And she made this comment, here – let me find it; here it is – this is Susan Crawford, who used to work for you, I understand, right?

VICE PRES. CHENEY: She worked at the department when I was there, correct.

MR. LEHRER: When you were at the Pentagon. She said, “I think someone should acknowledge that mistakes were made and that they hurt the effort,” meaning the whole effort in Guantanamo and dealing with the terrorists, quote, “and take responsibility for it.” End quote. Do you agree with her?

VICE PRES. CHENEY: Well, I don’t know the specifics of what she’s talking about.

MR. LEHRER: You have never heard about this Saudi Arabia –

VICE PRES. CHENEY: I had heard about this individual before. This is Mr. Qatani, who was the 20th hijacker. He tried to get into the United States so he could get on one of the airplanes on 9/11 and fly into the Pentagon or the World Trade Center. He was stopped by an alert customs agent in Florida, I believe. I’m also, as I recall – I read the article this morning – that she said all of the techniques that were utilized were authorized.

Meh Culpa: In terms of the “value” of this “enemy combatant,” he’d be the last person you’d want to torture because you’d want good information.  Unfortunately, you might learn his knowledge was limited because he was part of a cell and perhaps had no contact with higher-ups. This could be frustrating, but it wouldn’t be worth torturing the individual and compromising American values.

None of them were in violation of the basic fundamental tenets that we used out there. She was, as I understand it, complaining about the way in which – well, specifically, the way in which they were administered – I don’t have any way to judge that; I’m sure that the Defense Department has or will thoroughly investigate it and get to the bottom of it.

They’re very good at those sort of things. So it’s entirely possible there was a problem in terms of how one specific prisoner was handled. I can’t claim perfection. But what I can say is that in terms of what the policies of the administration were, both at the White House level and at the Defense Department, was that enhanced interrogation was okay.

Meh Culpa: The comment that “enhanced interrogation” was okay because White House and DOD policy said was, is disingenuous at best. At worst it is a bald-faced lie. I’m going with the bald-faced lie.  Moreover, Andrew Sullivan has repeatedly pointed out that “enhanced interrogation” was the term used by the Gestapo for their torture techniques–and the same used by the US and authorized by the Bush administration.

We had specific techniques that were approved by the Justice Department – but that we don’t torture and that we would not support torture from the standpoint of policy. It was not the policy of this administration.

We’ve seen evidence of the administration’s inestimably tortured logic on many occasions (i.e., Cheney is his own branch of government. Whew!).  Here we have doublespeak for “We have approved techniques that have been illegal for almost forever, techniques the Nazis used on their prisoners, but they aren’t torture because we say they aren’t. You believe us, right? Yay!”

Just because the president says it’s legal doesn’t mean it is. Remember Nixon?  And even though Addington and Yoo knew that almost every single interrogator would never “intend to inflict severe pain and suffering,” (which ostensibly would have gotten the interrogators off the hook in a war crimes trial) for them to study it, and say it is legal doesn’t mean it is.

MR. LEHRER: But just, for a general premise here, looking back, you don’t – nothing happened that you feel was over the line or that you feel that was a miscalculation or mistake of some kind?

VICE PRES. CHENEY: Well, in terms of the treatment of a specific individual, I can’t say that. (Oh, yeah. Because there was only one…) We had Abu Ghraib, for example. In that case, I believe, based on what I’ve seen, that that was the result of some military personnel who were improperly supervised – weren’t given the right kind of guidance, weren’t managed properly.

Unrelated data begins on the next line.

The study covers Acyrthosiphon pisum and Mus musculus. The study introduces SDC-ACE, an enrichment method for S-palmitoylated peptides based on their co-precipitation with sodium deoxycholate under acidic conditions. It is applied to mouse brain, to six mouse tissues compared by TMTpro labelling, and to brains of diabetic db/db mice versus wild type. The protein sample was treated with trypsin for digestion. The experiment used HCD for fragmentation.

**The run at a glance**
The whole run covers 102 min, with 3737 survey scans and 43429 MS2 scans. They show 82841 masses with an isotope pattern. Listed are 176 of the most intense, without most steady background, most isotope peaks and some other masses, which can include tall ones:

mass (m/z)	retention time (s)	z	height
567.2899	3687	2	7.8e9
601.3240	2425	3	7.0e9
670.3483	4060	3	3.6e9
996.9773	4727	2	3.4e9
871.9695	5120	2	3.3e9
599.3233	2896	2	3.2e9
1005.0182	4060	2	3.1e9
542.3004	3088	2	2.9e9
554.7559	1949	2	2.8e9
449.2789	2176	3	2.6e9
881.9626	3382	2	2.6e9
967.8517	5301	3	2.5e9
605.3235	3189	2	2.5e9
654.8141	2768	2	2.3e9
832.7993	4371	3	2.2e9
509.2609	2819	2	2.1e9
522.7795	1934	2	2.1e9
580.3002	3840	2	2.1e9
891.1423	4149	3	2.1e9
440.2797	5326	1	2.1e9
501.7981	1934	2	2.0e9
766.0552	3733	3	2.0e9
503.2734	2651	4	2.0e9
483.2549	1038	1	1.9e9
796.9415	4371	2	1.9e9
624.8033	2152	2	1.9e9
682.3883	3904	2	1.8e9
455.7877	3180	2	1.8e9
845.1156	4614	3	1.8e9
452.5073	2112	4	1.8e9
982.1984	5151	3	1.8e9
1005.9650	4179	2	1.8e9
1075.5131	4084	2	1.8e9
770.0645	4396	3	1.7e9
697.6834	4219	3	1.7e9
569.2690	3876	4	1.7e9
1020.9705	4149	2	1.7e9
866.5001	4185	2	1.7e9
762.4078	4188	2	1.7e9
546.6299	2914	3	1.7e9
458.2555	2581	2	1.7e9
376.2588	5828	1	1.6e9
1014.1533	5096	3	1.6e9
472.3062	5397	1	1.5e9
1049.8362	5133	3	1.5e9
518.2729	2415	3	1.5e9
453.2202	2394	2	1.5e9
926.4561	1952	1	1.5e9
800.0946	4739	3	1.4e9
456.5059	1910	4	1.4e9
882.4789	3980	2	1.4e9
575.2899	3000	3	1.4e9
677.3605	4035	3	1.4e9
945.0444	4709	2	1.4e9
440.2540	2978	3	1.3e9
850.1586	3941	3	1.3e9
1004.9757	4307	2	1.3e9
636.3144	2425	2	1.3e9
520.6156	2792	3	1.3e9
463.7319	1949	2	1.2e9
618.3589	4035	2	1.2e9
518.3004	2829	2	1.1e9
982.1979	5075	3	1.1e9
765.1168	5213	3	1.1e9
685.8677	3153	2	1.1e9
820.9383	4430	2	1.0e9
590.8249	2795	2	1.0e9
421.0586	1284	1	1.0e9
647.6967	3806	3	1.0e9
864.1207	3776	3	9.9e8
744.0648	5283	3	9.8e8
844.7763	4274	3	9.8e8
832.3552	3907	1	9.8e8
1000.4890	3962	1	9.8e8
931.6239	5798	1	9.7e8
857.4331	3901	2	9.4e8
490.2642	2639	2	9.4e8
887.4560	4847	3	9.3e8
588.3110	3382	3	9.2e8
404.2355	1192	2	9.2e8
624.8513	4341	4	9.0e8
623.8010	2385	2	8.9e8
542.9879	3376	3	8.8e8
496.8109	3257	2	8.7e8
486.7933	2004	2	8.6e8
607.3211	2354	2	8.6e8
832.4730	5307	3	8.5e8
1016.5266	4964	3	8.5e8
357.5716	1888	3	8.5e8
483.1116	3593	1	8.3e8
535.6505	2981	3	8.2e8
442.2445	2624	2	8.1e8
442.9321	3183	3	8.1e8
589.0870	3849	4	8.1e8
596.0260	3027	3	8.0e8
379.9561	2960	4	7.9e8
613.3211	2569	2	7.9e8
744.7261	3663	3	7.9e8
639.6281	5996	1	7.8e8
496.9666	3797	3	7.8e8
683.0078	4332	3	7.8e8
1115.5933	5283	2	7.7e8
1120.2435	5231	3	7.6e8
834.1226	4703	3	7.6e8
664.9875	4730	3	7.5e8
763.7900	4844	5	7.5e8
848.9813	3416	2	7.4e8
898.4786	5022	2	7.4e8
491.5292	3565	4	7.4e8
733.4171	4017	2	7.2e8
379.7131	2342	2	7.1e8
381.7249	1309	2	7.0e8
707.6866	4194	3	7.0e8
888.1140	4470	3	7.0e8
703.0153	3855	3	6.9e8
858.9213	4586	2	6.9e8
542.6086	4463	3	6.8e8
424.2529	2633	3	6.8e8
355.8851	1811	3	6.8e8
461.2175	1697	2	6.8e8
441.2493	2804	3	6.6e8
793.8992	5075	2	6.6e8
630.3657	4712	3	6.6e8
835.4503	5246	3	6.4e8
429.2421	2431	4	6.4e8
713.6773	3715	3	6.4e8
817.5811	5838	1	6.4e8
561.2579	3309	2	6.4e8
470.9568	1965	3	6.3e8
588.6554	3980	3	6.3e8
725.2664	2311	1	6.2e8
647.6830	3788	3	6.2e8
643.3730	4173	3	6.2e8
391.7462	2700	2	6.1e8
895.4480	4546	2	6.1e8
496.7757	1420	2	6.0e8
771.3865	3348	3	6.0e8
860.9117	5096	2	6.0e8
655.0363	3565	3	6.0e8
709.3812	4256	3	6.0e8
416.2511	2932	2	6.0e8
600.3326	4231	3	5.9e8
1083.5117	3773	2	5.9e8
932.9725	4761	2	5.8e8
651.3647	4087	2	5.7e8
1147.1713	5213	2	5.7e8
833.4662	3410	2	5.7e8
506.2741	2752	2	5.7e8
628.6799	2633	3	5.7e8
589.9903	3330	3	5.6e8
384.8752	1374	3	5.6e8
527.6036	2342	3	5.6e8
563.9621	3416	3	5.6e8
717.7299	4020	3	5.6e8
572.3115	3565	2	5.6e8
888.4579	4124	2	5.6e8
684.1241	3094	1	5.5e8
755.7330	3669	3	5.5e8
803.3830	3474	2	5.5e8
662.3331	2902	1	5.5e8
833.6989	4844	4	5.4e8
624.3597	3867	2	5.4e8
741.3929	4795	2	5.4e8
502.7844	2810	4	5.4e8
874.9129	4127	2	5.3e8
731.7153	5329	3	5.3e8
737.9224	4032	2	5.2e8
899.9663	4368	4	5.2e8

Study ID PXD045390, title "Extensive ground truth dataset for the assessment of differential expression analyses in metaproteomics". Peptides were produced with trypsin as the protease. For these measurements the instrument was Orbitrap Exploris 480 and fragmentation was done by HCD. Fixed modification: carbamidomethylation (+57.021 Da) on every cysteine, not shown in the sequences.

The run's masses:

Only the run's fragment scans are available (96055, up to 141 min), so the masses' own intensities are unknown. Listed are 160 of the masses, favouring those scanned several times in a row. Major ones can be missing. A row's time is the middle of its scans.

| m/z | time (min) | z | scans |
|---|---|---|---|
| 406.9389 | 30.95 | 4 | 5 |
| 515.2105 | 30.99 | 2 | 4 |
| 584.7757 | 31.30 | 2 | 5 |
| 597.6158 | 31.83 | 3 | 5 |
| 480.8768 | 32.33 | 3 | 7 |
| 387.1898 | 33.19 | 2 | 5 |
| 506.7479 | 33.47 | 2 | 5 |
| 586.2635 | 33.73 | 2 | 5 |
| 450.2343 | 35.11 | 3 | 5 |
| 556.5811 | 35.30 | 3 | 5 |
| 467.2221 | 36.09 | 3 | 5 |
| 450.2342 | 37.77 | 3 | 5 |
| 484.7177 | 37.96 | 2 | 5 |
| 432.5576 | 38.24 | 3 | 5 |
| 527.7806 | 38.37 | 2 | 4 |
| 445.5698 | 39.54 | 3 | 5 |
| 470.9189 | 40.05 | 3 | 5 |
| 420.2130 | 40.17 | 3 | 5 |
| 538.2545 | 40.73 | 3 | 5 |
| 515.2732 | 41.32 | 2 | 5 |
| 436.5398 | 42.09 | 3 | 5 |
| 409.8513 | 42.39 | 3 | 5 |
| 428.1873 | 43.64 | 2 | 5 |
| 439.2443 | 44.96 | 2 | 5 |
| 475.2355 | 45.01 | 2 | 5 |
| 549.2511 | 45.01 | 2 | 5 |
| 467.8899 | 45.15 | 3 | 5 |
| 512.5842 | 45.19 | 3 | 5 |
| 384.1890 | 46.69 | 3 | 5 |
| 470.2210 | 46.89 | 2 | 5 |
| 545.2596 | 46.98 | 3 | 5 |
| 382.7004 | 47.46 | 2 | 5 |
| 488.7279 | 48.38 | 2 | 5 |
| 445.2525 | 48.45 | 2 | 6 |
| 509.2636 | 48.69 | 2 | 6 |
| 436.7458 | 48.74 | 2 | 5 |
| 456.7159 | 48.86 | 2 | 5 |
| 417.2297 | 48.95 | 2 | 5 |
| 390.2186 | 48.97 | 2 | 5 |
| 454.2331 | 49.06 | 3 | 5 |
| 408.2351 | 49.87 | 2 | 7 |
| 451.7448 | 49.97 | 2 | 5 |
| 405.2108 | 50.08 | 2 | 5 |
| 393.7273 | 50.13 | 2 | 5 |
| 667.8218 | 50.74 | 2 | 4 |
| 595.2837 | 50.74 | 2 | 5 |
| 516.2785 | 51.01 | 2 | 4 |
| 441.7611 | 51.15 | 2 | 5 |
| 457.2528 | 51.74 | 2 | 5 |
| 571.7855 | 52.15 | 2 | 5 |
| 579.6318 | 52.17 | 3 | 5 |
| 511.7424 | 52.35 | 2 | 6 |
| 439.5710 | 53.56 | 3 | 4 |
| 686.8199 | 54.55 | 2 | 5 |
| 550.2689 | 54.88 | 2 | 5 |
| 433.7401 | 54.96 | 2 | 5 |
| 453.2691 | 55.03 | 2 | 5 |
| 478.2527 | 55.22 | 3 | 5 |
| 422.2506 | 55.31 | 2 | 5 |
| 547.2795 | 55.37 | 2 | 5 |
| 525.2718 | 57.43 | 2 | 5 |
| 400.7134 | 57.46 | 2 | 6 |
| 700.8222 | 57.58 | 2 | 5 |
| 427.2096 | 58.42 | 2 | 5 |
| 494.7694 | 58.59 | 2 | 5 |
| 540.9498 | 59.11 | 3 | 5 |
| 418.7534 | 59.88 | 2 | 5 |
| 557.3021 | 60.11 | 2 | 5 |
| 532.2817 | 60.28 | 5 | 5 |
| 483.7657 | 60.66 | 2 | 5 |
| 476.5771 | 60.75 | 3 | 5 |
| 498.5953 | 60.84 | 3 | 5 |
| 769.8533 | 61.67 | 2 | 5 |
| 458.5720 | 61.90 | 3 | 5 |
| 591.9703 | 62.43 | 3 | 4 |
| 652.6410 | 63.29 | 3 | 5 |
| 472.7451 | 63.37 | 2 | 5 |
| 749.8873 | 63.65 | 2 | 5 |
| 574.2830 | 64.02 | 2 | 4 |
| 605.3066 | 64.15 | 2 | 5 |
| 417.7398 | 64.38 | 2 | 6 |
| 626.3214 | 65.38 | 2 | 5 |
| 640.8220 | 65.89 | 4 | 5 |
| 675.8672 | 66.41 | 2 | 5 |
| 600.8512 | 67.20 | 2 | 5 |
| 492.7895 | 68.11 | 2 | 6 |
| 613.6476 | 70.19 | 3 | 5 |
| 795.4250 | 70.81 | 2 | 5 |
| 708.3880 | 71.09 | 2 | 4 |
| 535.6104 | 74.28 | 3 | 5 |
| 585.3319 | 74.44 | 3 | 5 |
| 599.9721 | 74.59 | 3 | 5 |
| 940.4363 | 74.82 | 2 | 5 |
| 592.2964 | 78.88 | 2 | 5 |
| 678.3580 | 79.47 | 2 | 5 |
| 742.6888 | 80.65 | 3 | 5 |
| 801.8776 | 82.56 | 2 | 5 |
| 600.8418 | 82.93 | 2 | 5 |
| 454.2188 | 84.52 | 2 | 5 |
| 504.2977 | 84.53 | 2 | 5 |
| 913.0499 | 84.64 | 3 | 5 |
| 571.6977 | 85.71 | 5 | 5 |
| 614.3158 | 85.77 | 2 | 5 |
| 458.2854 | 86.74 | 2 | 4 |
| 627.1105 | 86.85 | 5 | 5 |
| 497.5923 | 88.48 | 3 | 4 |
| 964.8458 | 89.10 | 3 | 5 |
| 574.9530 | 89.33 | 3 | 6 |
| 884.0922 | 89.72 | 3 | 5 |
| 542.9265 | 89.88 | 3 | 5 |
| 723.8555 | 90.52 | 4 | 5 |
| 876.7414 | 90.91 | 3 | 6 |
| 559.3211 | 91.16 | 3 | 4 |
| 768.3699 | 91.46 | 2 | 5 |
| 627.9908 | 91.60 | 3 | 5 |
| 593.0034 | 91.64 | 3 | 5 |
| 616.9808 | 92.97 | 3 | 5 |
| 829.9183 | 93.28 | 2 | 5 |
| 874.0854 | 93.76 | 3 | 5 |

As we dig in and look at hundreds of cases, we may well find a few people who were not properly treated. (A few, huh?) You know, I ran the Pentagon. I know that you can’t absolutely guarantee, at all times, that everybody’s doing it the way they’re supposed to be doing it.

(Oh, really. You can’t can you? So it’s just a few people lower on the totem pole who are responsible for torture?  The Word didn’t come from the top?)

I can tell you what the policy was; I can tell you that we had all the legal authorization we needed to do it, including the sign-off of the Justice Department. I can tell you it produced phenomenal results for us, and that a great many Americans are alive today because we did all that. And I think those are the important considerations.

Meh Culpa: Alberto Gonzalez doesn’t even understand the Constitution. Gonzalez is the same rat bastard who told G.W. Bush that the Geneva Convention didn’t apply to captured members of the Taliban because the group wasn’t recognized as rulers of the “failed state.”  This is the same bozo who thinks that because the war on terror–a phrase we’re not supposed to use anymore, unless we are–is a “new paradigm,” the Geneva Convention is “obsolete” and “quaint.”

That’s where you got your legal authorization, D I C K.

Sheesh.

Also, the “detainees” (a euphemism for POW) whom the US has released due to lack of evidence or because they’ve been tortured and the “evidence” they spewed isn’t admissable in court, whether they were innocent or guilty, are now  joining the resistance.  How is that saving Americans, D I C K?  How are those “phenomenal results”?

MR. LEHRER: And you’re personally very comfortable with that?

VICE PRES. CHENEY: I am.

MR. LEHRER: For what happened and the reasons it happened and the end result?

VICE PRES. CHENEY: In terms of the interrogation, generally?

MR. LEHRER: Yes, absolutely.

VICE PRES. CHENEY: General policy?

MR. LEHRER: General policy.

VICE PRES. CHENEY: Absolutely.

January 15, 2009 Posted by | Abu Ghraib, Bush administration, Cheney, corruption, Defense, Executive branch, Geneva Conventions, Iran, Iraq War, political operatives, politics, torture, US Constitution, war crimes | , , , , , , , , , , , , , , | Leave a comment